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Plasma Televisions – How Plasma Works

Posted by Eric Smith on

PLASMA TV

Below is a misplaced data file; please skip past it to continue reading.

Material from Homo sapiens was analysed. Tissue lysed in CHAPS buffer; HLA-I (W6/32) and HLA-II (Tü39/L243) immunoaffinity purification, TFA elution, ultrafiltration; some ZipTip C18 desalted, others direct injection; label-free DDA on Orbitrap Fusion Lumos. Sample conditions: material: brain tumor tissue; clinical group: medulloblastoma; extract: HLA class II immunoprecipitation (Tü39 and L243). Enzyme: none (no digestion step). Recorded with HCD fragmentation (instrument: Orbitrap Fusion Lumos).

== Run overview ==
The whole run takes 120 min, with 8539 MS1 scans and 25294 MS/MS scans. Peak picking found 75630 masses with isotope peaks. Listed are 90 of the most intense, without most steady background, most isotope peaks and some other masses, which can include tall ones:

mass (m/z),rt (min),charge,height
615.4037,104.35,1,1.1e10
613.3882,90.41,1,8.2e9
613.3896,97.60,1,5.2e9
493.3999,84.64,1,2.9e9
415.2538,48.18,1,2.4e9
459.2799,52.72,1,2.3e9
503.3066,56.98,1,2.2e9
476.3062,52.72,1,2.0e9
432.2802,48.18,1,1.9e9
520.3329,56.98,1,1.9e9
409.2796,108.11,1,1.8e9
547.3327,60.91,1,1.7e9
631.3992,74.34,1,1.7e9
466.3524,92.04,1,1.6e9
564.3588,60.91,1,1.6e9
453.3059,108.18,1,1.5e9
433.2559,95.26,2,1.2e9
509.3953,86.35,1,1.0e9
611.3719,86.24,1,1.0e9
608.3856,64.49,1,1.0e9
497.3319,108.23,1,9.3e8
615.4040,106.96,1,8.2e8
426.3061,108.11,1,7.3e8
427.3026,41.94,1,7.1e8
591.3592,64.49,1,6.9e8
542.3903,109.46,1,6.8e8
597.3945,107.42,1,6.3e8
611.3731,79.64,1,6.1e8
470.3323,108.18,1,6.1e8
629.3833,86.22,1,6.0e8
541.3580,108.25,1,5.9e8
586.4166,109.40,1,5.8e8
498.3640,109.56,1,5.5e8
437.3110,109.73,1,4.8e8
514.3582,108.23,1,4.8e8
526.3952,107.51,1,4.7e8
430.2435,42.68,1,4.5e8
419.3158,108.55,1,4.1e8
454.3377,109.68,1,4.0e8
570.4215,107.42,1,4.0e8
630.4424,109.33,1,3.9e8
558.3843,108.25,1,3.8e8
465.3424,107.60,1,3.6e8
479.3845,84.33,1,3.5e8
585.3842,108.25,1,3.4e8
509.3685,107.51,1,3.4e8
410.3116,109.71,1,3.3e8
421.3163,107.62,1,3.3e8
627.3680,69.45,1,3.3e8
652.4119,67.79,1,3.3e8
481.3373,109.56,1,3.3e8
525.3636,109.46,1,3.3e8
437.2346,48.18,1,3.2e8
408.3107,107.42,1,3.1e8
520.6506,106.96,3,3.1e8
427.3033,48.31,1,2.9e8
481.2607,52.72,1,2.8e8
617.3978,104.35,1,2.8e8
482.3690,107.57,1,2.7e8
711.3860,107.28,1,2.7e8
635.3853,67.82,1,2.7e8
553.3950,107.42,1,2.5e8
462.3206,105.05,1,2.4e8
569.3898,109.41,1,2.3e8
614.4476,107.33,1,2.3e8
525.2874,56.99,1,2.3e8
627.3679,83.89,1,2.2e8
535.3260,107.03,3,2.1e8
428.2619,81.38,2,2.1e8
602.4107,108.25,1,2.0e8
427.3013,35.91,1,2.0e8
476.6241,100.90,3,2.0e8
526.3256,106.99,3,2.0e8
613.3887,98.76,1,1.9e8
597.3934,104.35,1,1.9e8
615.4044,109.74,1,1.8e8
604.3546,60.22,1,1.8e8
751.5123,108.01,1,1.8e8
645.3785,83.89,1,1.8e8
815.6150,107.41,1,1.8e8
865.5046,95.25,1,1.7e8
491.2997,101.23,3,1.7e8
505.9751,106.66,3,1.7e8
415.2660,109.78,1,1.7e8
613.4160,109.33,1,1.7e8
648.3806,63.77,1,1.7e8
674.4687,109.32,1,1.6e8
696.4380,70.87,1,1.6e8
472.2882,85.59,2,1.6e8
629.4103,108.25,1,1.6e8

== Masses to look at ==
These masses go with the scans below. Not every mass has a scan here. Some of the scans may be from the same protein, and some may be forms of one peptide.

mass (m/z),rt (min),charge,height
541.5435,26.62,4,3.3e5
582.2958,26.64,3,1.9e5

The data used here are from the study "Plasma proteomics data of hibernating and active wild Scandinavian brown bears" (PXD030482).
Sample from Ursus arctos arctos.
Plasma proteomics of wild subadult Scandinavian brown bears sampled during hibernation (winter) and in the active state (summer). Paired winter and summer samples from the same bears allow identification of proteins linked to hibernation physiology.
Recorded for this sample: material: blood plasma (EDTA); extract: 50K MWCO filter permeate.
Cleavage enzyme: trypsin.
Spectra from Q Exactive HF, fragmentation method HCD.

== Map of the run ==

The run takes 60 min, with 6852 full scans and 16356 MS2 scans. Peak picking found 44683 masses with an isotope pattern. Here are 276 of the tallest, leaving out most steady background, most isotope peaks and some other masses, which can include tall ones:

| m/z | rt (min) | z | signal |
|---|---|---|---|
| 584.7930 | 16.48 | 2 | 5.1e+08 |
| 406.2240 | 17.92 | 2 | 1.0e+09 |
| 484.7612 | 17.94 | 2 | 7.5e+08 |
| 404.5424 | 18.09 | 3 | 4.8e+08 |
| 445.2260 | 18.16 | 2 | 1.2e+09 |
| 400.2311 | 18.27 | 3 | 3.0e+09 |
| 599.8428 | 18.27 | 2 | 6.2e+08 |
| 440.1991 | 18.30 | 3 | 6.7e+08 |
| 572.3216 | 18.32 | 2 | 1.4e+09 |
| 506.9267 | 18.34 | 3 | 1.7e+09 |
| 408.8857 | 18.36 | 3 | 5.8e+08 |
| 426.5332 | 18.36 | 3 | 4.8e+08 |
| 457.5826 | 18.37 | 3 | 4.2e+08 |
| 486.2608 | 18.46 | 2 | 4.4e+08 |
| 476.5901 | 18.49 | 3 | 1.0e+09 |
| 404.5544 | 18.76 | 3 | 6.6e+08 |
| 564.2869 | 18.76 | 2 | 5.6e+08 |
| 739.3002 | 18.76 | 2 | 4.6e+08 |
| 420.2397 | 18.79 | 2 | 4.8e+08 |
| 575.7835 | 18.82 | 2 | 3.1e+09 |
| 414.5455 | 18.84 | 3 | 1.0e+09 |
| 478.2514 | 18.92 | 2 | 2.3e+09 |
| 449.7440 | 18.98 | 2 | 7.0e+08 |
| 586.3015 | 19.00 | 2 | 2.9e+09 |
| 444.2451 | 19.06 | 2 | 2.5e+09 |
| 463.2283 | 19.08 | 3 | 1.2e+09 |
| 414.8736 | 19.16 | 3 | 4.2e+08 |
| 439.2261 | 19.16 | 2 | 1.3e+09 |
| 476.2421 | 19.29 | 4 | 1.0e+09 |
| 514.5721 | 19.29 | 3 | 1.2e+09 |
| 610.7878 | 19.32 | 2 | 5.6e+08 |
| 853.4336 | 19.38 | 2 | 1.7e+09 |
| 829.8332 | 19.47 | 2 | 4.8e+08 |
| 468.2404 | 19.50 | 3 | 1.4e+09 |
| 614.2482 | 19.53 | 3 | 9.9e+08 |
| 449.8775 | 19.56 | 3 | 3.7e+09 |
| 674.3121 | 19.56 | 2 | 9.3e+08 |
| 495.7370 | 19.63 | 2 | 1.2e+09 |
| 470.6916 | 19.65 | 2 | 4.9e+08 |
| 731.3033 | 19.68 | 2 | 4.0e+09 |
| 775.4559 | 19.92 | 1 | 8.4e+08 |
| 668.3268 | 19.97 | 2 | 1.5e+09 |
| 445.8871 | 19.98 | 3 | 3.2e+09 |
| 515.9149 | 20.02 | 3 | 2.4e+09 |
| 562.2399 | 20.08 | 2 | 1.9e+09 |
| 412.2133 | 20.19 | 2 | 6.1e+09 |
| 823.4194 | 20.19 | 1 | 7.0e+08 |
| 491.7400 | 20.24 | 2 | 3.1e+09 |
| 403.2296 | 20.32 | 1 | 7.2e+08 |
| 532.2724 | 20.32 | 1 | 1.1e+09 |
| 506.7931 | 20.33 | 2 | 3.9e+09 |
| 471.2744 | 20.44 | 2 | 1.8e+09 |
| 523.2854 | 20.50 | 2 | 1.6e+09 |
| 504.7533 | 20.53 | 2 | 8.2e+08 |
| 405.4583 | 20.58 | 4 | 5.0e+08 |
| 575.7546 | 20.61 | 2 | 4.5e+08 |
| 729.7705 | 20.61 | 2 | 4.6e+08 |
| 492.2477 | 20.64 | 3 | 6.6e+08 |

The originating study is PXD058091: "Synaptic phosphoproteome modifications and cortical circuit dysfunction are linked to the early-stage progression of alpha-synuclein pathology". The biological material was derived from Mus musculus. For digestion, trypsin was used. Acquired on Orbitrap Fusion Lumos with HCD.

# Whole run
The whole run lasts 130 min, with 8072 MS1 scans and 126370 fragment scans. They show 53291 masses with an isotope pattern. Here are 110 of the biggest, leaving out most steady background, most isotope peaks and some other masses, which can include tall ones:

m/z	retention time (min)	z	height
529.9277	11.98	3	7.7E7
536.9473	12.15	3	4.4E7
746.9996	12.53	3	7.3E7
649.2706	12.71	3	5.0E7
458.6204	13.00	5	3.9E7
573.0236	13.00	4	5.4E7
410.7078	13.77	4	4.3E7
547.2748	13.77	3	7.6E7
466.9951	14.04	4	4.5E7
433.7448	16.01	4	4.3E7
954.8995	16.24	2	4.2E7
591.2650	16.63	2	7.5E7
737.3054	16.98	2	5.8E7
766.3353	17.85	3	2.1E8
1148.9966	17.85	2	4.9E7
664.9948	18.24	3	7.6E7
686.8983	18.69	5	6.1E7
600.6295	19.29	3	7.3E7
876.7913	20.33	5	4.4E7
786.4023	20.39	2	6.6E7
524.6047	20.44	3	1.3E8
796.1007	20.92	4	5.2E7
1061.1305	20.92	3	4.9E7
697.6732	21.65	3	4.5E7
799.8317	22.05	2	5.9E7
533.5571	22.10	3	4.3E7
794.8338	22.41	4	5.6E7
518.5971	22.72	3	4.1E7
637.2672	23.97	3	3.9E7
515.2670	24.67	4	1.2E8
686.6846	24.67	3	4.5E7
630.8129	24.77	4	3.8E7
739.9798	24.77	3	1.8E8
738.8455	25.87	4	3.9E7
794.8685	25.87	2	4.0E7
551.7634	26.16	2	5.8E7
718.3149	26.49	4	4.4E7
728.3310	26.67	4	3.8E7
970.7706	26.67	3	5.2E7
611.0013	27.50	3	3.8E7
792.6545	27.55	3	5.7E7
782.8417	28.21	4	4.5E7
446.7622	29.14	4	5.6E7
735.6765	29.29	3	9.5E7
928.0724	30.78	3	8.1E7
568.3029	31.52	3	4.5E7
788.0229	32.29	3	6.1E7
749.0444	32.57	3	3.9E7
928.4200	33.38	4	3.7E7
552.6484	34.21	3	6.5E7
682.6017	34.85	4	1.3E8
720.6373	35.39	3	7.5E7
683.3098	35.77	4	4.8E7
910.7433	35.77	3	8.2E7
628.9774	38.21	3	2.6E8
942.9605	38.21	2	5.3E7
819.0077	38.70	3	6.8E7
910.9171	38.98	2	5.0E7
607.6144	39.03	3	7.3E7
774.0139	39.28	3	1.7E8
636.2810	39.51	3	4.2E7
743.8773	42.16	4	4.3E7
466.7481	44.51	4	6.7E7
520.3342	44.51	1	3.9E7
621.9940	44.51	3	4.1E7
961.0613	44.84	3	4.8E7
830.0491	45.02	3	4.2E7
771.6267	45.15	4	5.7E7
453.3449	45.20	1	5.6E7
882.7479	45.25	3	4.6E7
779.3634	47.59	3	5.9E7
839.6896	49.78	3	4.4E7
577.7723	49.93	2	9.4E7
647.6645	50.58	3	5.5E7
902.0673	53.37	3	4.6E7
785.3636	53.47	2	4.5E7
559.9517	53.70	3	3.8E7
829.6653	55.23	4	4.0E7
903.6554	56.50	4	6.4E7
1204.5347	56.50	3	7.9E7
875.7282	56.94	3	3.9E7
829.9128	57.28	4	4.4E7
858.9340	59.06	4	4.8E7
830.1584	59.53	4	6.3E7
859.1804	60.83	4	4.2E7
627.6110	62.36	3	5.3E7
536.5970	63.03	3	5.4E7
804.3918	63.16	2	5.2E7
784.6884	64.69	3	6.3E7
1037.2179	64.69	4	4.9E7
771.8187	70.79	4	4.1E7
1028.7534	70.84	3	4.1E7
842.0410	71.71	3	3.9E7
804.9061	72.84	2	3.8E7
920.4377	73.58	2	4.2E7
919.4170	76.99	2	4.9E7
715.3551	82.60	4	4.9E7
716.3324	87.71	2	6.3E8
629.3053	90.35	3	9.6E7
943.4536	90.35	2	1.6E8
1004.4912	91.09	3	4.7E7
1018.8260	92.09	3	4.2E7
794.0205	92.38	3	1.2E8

How a plasma TV works -A plasma TV is sometimes called an "emissive" display — the panel is actually self-lighting. The display consists of two transparent glass panels with a thin layer of pixels sandwiched in between. Each pixel is composed of three gas-filled cells or sub-pixels (one each for red, green and blue). A grid of tiny electrodes applies an electric current to the individual cells, causing the gas (a mix of neon and xenon) in the cells to ionize. This ionized gas (plasma) emits high-frequency UV rays, which stimulate the cells' phosphors, causing them to glow the desired color. A plasma cell is switched on and off by its own electrode. A plasma HDTV can have up to 6 million cells. -Because a plasma panel is illuminated at the sub-pixel level, light output is very consistent across the entire screen area. Plasmas produce the widest horizontal and vertical viewing angles available — pictures look crisp and bright from virtually anywhere in the room. -Do to the fact that Plasma TV screens use a phosphor coating like CRT-based TVs, the possibility of screen burn-in exists, though it's unlikely to happen with current models. To reduce the chance of burn-in, be sure to follow the manufacturer's recommendations on setup and use. (See below) Plasma TV Screen Burn-In: Is It Still a Problem? -Looking for information on other plasma tv problems? You may be interested in our article that debunks some Common Myths About Plasma TVs.Besides questions about the average lifespan of plasma TVs, the question I get most from people has to do with plasma TV screen burn-in. Which raises the question: What is plasma display burn-in, and how does one know what to expect and is it still a problem? -All phosphor based display systems (CRT direct and rear view and plasma) are susceptible to image retention also known as "ghosting, image shadowing, image burn in." This is due to physical properties of phosphor and how it reacts to light and electric impulse. -The good news is that for the past couple of years quality manufacturers have been steadily working on improving plasma technology resistance to "burn in" with great success. One technique used is motion adaptive anti burn in technology, which focuses on moving the on-screen image ever so slightly. The goal is to avoid detection by the human eye, but still move the image enough to cause color changes in the pixels. A second improvement by some manufacturers is improvement in the phosphor gas itself in order to make it more resistant. The green phosphor is the most important in this process. This is also a key element in increasing phosphor and screen lifespan to CRT levels.As a result of these advancements, a couple of prominent manufacturers now claim that plasma TVs have the same burn in resistance and susceptibility as CRT TVs. When was the last time you heard someone say that they were concerned about image burn in on their tube TV? Never? -But to digress, burn in, simply put, is a damaged pixel, whose phosphors have been prematurely aged and therefore glow less intensely than those of surrounding pixels on the plasma TV screen. The damaged or "burned in" pixel has developed a "memory" of the color information that was repeatedly fed to it in a static manner over a period of time. And that phosphor color information has actually become seared or etched into the plasma TV glass. Hence the term, "burn-in." Once these phosphors are damaged, they cannot give the same output as the other phosphors around them do. But pixels do not suffer burn-in singly. Burn-in occurs in the shape of a static image that persists on TV screens -- things like network logos, computer icons, Internet browser frames, or an entire image that has been displayed in a static manner etc. Network logos were a problem initially but they have now become sensitive to the problem and have also adapted a motion logo technology which prevents burn in. So, how do you prevent burn-in on your brand-new plasma TV screen? (1) Some obvious advice: Do not leave static images on your plasma TV screen for more than an hour. Turn off your unit when you are not watching it. Do not pause DVDs for more than 20 minutes at a time. (2) Know that plasma screens are more prone to burn-in during their first 200 hours of use. When phosphors are fresh, they burn more intensely as they are ignited. This means that relatively new plasma display TVs are prone to "ghosting", which occurs when on-screen images appear to stay on the screen belatedly. This is a function of the high intensity with which new phosphors "pop," and this phenomenon usually "washes out" on its own, as the screen displays subsequent images. Displaying a bright, or moving snow image (as with a DVD or VCR with no input) will "wash" a ghost image from the screen in most cases. Many plasma manufacturers have installed anti-burn settings, which are monotone gray or snow screen settings which recalibrate pixel intensity levels uniformly - thus eliminating any image retention (ghosting). It is a good idea to run this type of program after the first 100 hours or so. (3) Adjust the CONTRAST setting at or below 50% on your new plasma TV. These days most plasma TVs are preset to either peak or very high contrast (also called picture setting on many TVs). This forces phosphors to glow more intensely, which decreases the length of time necessary for burn-in to occur. Our advice is to reduce the contrast setting to 50% or less for the first 200 hours of use. And, be sure to avail yourself of your plasma's anti-burn-in features. (4) Some plasma televisions burn-in more easily than others. In my experience, AliS type panels -- the ones utilized by Hitachi and Fujistu -- seem more readily given over to problems with burn-in. As well, be more wary of the 2nd and 3rd tier brands as their technology is usually not as up to date as some of the better 1st tier brands. (5) When displaying video games and other content which have static images, use your burn-in protection features like power management settings, full-time picture shift (both vertical and horizontal), and automatic screen-saver functions. Check your Owner's Manual for further information. (6) Realize that quality matters with burn-in as with everything else. Purchase a plasma display that has really good scaling, so that you can watch 4:3 TV programs in widescreen comfortably. It is better not to display black bars on your TV screen for prolonged periods of time (especially in the first 200 hours), so you are probably better off watching most everything in "full screen" mode. This should not be much of a problem todays selection of widescreen HDTV and DVDT content. Also, higher quality TVs tend to be more resistant to burn-in -- though not entirely immune to it. Of the plasma displays I've owned and/or tested extensively, Samsung, Pioneer, and Panasonic seemed least prone to burn-in once the plasma screen was properly broken in. -Note: There are some applications which are simply not well suited to plasma display technology. The static flight schedule signage at airports, for example. It amazes me to walk into an airport and see a ruined plasma display monitor hanging from the ceiling with what is obviously an extreme case of permanent burn- in. As LCD monitors have decreased in price, they are being used to replace plasma displays in this types of setting. THE BOTTOM LINE ON BURN-IN Plasma TV burn-in is not an issue that should cause undue concern in the average user. With a modicum of caution, most plasma TVs will probably never have a problem with image retention. A viewer may experience temporary ghosting, but this is not cause for alarm. -If you need more information, feel free to contact us. Our representatives are happy to share their knowledge about plasma televisions and can help you make the best plasma TV choice.